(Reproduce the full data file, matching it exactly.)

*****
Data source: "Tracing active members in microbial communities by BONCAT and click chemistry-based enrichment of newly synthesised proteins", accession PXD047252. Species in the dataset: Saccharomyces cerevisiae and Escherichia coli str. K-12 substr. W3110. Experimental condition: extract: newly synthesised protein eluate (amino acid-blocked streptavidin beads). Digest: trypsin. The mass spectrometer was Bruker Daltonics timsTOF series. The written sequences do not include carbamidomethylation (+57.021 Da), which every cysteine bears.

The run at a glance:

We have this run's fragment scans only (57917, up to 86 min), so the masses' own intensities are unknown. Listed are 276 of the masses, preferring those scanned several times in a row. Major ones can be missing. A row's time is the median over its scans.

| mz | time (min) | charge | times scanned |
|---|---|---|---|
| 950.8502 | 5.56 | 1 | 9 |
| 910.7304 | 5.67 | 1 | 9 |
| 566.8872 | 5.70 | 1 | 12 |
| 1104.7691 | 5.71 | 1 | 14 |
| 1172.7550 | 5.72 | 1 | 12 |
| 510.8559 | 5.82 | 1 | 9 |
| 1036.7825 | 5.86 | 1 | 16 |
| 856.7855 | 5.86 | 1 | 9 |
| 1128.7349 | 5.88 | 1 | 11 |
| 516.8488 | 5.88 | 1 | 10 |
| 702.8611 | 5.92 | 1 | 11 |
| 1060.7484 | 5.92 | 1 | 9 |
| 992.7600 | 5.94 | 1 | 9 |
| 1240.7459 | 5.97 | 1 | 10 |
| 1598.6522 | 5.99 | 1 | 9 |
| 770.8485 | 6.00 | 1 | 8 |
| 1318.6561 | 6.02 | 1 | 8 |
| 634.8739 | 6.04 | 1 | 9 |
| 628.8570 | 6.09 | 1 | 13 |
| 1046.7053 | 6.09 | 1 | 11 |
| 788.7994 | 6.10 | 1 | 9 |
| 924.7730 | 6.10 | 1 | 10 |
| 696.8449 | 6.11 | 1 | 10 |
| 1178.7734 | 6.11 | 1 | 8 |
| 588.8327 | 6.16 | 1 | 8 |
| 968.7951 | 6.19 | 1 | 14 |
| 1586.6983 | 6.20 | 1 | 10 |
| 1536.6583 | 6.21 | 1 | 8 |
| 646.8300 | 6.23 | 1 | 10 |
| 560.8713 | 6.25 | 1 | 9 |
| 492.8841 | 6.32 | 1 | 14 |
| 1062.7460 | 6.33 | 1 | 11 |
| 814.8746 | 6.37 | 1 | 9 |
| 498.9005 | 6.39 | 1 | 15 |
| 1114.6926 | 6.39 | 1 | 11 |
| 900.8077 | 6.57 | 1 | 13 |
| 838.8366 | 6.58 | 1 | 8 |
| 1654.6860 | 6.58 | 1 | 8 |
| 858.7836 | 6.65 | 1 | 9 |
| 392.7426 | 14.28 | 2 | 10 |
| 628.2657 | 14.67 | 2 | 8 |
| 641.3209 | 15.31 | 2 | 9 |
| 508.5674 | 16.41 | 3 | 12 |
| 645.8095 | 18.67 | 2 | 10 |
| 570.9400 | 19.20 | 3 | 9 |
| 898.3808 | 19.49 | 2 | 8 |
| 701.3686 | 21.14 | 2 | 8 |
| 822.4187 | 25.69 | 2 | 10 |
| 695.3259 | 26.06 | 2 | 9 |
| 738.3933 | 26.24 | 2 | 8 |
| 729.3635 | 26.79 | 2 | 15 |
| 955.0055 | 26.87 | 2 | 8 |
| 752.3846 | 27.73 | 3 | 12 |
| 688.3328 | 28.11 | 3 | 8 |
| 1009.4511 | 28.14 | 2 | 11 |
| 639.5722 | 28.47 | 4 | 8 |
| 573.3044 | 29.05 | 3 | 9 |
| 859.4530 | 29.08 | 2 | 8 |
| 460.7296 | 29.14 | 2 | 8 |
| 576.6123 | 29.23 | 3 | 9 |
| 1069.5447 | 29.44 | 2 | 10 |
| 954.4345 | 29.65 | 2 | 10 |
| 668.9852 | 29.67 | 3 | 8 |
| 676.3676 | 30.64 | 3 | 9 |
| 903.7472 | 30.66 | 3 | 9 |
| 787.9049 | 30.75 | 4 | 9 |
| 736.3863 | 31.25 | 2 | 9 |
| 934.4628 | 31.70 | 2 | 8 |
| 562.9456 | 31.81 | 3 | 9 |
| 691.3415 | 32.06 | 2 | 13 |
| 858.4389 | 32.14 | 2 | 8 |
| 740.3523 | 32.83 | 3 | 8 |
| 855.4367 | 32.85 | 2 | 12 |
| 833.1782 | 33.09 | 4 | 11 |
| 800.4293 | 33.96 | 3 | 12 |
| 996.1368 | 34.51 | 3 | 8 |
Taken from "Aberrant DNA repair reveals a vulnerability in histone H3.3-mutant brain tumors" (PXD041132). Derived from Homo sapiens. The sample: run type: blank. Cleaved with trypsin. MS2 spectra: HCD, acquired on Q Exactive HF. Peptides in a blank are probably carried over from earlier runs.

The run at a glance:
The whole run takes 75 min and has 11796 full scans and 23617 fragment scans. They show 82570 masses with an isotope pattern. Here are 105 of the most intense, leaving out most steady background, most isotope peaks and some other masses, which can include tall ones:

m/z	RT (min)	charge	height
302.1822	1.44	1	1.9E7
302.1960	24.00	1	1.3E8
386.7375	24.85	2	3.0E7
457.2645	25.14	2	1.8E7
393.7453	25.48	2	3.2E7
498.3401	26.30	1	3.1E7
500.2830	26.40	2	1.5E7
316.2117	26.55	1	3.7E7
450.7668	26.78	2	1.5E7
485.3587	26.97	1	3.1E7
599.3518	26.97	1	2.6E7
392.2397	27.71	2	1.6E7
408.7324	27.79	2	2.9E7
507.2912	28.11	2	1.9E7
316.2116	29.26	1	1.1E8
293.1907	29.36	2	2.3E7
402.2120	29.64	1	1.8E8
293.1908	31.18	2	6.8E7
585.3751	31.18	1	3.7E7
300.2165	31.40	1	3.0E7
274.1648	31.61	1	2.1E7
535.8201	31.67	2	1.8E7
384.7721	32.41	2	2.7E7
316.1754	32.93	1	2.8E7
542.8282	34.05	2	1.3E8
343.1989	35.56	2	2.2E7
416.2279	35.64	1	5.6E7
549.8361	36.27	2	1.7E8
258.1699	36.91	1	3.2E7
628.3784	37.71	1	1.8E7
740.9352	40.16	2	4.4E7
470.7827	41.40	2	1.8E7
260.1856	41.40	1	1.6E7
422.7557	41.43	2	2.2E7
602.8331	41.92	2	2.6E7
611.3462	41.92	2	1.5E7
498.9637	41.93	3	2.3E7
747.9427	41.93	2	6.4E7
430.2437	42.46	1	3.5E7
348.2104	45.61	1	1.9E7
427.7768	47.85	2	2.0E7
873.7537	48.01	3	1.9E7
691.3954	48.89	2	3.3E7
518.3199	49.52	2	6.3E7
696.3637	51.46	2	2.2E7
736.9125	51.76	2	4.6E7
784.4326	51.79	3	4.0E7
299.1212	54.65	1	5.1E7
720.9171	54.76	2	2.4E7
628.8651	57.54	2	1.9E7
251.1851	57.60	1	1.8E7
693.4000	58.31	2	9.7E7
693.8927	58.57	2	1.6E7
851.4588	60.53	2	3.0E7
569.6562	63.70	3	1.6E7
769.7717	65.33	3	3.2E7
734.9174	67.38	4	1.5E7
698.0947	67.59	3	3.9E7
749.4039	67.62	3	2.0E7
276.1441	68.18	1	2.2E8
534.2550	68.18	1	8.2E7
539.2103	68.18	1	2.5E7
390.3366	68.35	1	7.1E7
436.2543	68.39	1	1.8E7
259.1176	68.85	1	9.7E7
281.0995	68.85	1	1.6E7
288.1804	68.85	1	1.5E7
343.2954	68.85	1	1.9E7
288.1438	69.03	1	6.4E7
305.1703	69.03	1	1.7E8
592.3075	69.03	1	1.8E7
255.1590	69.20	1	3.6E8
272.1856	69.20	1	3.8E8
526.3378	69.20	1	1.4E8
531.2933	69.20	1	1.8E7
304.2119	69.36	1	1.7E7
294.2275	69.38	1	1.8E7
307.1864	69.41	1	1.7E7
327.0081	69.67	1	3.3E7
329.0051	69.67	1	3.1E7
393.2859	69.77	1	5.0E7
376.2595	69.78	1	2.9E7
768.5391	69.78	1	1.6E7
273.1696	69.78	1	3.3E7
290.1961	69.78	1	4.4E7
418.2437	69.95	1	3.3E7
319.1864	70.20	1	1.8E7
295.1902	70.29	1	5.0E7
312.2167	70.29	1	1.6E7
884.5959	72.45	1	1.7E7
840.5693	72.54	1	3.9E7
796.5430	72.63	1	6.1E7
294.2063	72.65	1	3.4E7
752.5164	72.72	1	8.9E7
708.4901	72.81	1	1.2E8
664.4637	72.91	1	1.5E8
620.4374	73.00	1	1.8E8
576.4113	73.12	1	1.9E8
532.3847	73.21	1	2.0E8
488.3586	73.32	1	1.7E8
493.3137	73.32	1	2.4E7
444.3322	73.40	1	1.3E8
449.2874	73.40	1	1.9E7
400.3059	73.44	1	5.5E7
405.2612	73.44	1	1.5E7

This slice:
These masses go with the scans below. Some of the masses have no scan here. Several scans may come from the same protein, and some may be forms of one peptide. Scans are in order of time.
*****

Data source: "Tracing active members in microbial communities by BONCAT and click chemistry-based enrichment of newly synthesised proteins", accession PXD047252. Species in the dataset: Saccharomyces cerevisiae and Escherichia coli str. K-12 substr. W3110. Experimental condition: extract: newly synthesised protein eluate (amino acid-blocked streptavidin beads). Digest: trypsin. The mass spectrometer was Bruker Daltonics timsTOF series. The written sequences do not include carbamidomethylation (+57.021 Da), which every cysteine bears.

The run at a glance:

We have this run's fragment scans only (57917, up to 86 min), so the masses' own intensities are unknown. Listed are 276 of the masses, preferring those scanned several times in a row. Major ones can be missing. A row's time is the median over its scans.

| mz | time (min) | charge | times scanned |
|---|---|---|---|
| 950.8502 | 5.56 | 1 | 9 |
| 910.7304 | 5.67 | 1 | 9 |
| 566.8872 | 5.70 | 1 | 12 |
| 1104.7691 | 5.71 | 1 | 14 |
| 1172.7550 | 5.72 | 1 | 12 |
| 510.8559 | 5.82 | 1 | 9 |
| 1036.7825 | 5.86 | 1 | 16 |
| 856.7855 | 5.86 | 1 | 9 |
| 1128.7349 | 5.88 | 1 | 11 |
| 516.8488 | 5.88 | 1 | 10 |
| 702.8611 | 5.92 | 1 | 11 |
| 1060.7484 | 5.92 | 1 | 9 |
| 992.7600 | 5.94 | 1 | 9 |
| 1240.7459 | 5.97 | 1 | 10 |
| 1598.6522 | 5.99 | 1 | 9 |
| 770.8485 | 6.00 | 1 | 8 |
| 1318.6561 | 6.02 | 1 | 8 |
| 634.8739 | 6.04 | 1 | 9 |
| 628.8570 | 6.09 | 1 | 13 |
| 1046.7053 | 6.09 | 1 | 11 |
| 788.7994 | 6.10 | 1 | 9 |
| 924.7730 | 6.10 | 1 | 10 |
| 696.8449 | 6.11 | 1 | 10 |
| 1178.7734 | 6.11 | 1 | 8 |
| 588.8327 | 6.16 | 1 | 8 |
| 968.7951 | 6.19 | 1 | 14 |
| 1586.6983 | 6.20 | 1 | 10 |
| 1536.6583 | 6.21 | 1 | 8 |
| 646.8300 | 6.23 | 1 | 10 |
| 560.8713 | 6.25 | 1 | 9 |
| 492.8841 | 6.32 | 1 | 14 |
| 1062.7460 | 6.33 | 1 | 11 |
| 814.8746 | 6.37 | 1 | 9 |
| 498.9005 | 6.39 | 1 | 15 |
| 1114.6926 | 6.39 | 1 | 11 |
| 900.8077 | 6.57 | 1 | 13 |
| 838.8366 | 6.58 | 1 | 8 |
| 1654.6860 | 6.58 | 1 | 8 |
| 858.7836 | 6.65 | 1 | 9 |
| 392.7426 | 14.28 | 2 | 10 |
| 628.2657 | 14.67 | 2 | 8 |
| 641.3209 | 15.31 | 2 | 9 |
| 508.5674 | 16.41 | 3 | 12 |
| 645.8095 | 18.67 | 2 | 10 |
| 570.9400 | 19.20 | 3 | 9 |
| 898.3808 | 19.49 | 2 | 8 |
| 701.3686 | 21.14 | 2 | 8 |
| 822.4187 | 25.69 | 2 | 10 |
| 695.3259 | 26.06 | 2 | 9 |
| 738.3933 | 26.24 | 2 | 8 |
| 729.3635 | 26.79 | 2 | 15 |
| 955.0055 | 26.87 | 2 | 8 |
| 752.3846 | 27.73 | 3 | 12 |
| 688.3328 | 28.11 | 3 | 8 |
| 1009.4511 | 28.14 | 2 | 11 |
| 639.5722 | 28.47 | 4 | 8 |
| 573.3044 | 29.05 | 3 | 9 |
| 859.4530 | 29.08 | 2 | 8 |
| 460.7296 | 29.14 | 2 | 8 |
| 576.6123 | 29.23 | 3 | 9 |
| 1069.5447 | 29.44 | 2 | 10 |
| 954.4345 | 29.65 | 2 | 10 |
| 668.9852 | 29.67 | 3 | 8 |
| 676.3676 | 30.64 | 3 | 9 |
| 903.7472 | 30.66 | 3 | 9 |
| 787.9049 | 30.75 | 4 | 9 |
| 736.3863 | 31.25 | 2 | 9 |
| 934.4628 | 31.70 | 2 | 8 |
| 562.9456 | 31.81 | 3 | 9 |
| 691.3415 | 32.06 | 2 | 13 |
| 858.4389 | 32.14 | 2 | 8 |
| 740.3523 | 32.83 | 3 | 8 |
| 855.4367 | 32.85 | 2 | 12 |
| 833.1782 | 33.09 | 4 | 11 |
| 800.4293 | 33.96 | 3 | 12 |
| 996.1368 | 34.51 | 3 | 8 |
Taken from "Aberrant DNA repair reveals a vulnerability in histone H3.3-mutant brain tumors" (PXD041132). Derived from Homo sapiens. The sample: run type: blank. Cleaved with trypsin. MS2 spectra: HCD, acquired on Q Exactive HF. Peptides in a blank are probably carried over from earlier runs.

The run at a glance:
The whole run takes 75 min and has 11796 full scans and 23617 fragment scans. They show 82570 masses with an isotope pattern. Here are 105 of the most intense, leaving out most steady background, most isotope peaks and some other masses, which can include tall ones:

m/z	RT (min)	charge	height
302.1822	1.44	1	1.9E7
302.1960	24.00	1	1.3E8
386.7375	24.85	2	3.0E7
457.2645	25.14	2	1.8E7
393.7453	25.48	2	3.2E7
498.3401	26.30	1	3.1E7
500.2830	26.40	2	1.5E7
316.2117	26.55	1	3.7E7
450.7668	26.78	2	1.5E7
485.3587	26.97	1	3.1E7
599.3518	26.97	1	2.6E7
392.2397	27.71	2	1.6E7
408.7324	27.79	2	2.9E7
507.2912	28.11	2	1.9E7
316.2116	29.26	1	1.1E8
293.1907	29.36	2	2.3E7
402.2120	29.64	1	1.8E8
293.1908	31.18	2	6.8E7
585.3751	31.18	1	3.7E7
300.2165	31.40	1	3.0E7
274.1648	31.61	1	2.1E7
535.8201	31.67	2	1.8E7
384.7721	32.41	2	2.7E7
316.1754	32.93	1	2.8E7
542.8282	34.05	2	1.3E8
343.1989	35.56	2	2.2E7
416.2279	35.64	1	5.6E7
549.8361	36.27	2	1.7E8
258.1699	36.91	1	3.2E7
628.3784	37.71	1	1.8E7
740.9352	40.16	2	4.4E7
470.7827	41.40	2	1.8E7
260.1856	41.40	1	1.6E7
422.7557	41.43	2	2.2E7
602.8331	41.92	2	2.6E7
611.3462	41.92	2	1.5E7
498.9637	41.93	3	2.3E7
747.9427	41.93	2	6.4E7
430.2437	42.46	1	3.5E7
348.2104	45.61	1	1.9E7
427.7768	47.85	2	2.0E7
873.7537	48.01	3	1.9E7
691.3954	48.89	2	3.3E7
518.3199	49.52	2	6.3E7
696.3637	51.46	2	2.2E7
736.9125	51.76	2	4.6E7
784.4326	51.79	3	4.0E7
299.1212	54.65	1	5.1E7
720.9171	54.76	2	2.4E7
628.8651	57.54	2	1.9E7
251.1851	57.60	1	1.8E7
693.4000	58.31	2	9.7E7
693.8927	58.57	2	1.6E7
851.4588	60.53	2	3.0E7
569.6562	63.70	3	1.6E7
769.7717	65.33	3	3.2E7
734.9174	67.38	4	1.5E7
698.0947	67.59	3	3.9E7
749.4039	67.62	3	2.0E7
276.1441	68.18	1	2.2E8
534.2550	68.18	1	8.2E7
539.2103	68.18	1	2.5E7
390.3366	68.35	1	7.1E7
436.2543	68.39	1	1.8E7
259.1176	68.85	1	9.7E7
281.0995	68.85	1	1.6E7
288.1804	68.85	1	1.5E7
343.2954	68.85	1	1.9E7
288.1438	69.03	1	6.4E7
305.1703	69.03	1	1.7E8
592.3075	69.03	1	1.8E7
255.1590	69.20	1	3.6E8
272.1856	69.20	1	3.8E8
526.3378	69.20	1	1.4E8
531.2933	69.20	1	1.8E7
304.2119	69.36	1	1.7E7
294.2275	69.38	1	1.8E7
307.1864	69.41	1	1.7E7
327.0081	69.67	1	3.3E7
329.0051	69.67	1	3.1E7
393.2859	69.77	1	5.0E7
376.2595	69.78	1	2.9E7
768.5391	69.78	1	1.6E7
273.1696	69.78	1	3.3E7
290.1961	69.78	1	4.4E7
418.2437	69.95	1	3.3E7
319.1864	70.20	1	1.8E7
295.1902	70.29	1	5.0E7
312.2167	70.29	1	1.6E7
884.5959	72.45	1	1.7E7
840.5693	72.54	1	3.9E7
796.5430	72.63	1	6.1E7
294.2063	72.65	1	3.4E7
752.5164	72.72	1	8.9E7
708.4901	72.81	1	1.2E8
664.4637	72.91	1	1.5E8
620.4374	73.00	1	1.8E8
576.4113	73.12	1	1.9E8
532.3847	73.21	1	2.0E8
488.3586	73.32	1	1.7E8
493.3137	73.32	1	2.4E7
444.3322	73.40	1	1.3E8
449.2874	73.40	1	1.9E7
400.3059	73.44	1	5.5E7
405.2612	73.44	1	1.5E7

This slice:
These masses go with the scans below. Some of the masses have no scan here. Several scans may come from the same protein, and some may be forms of one peptide. Scans are in order of time.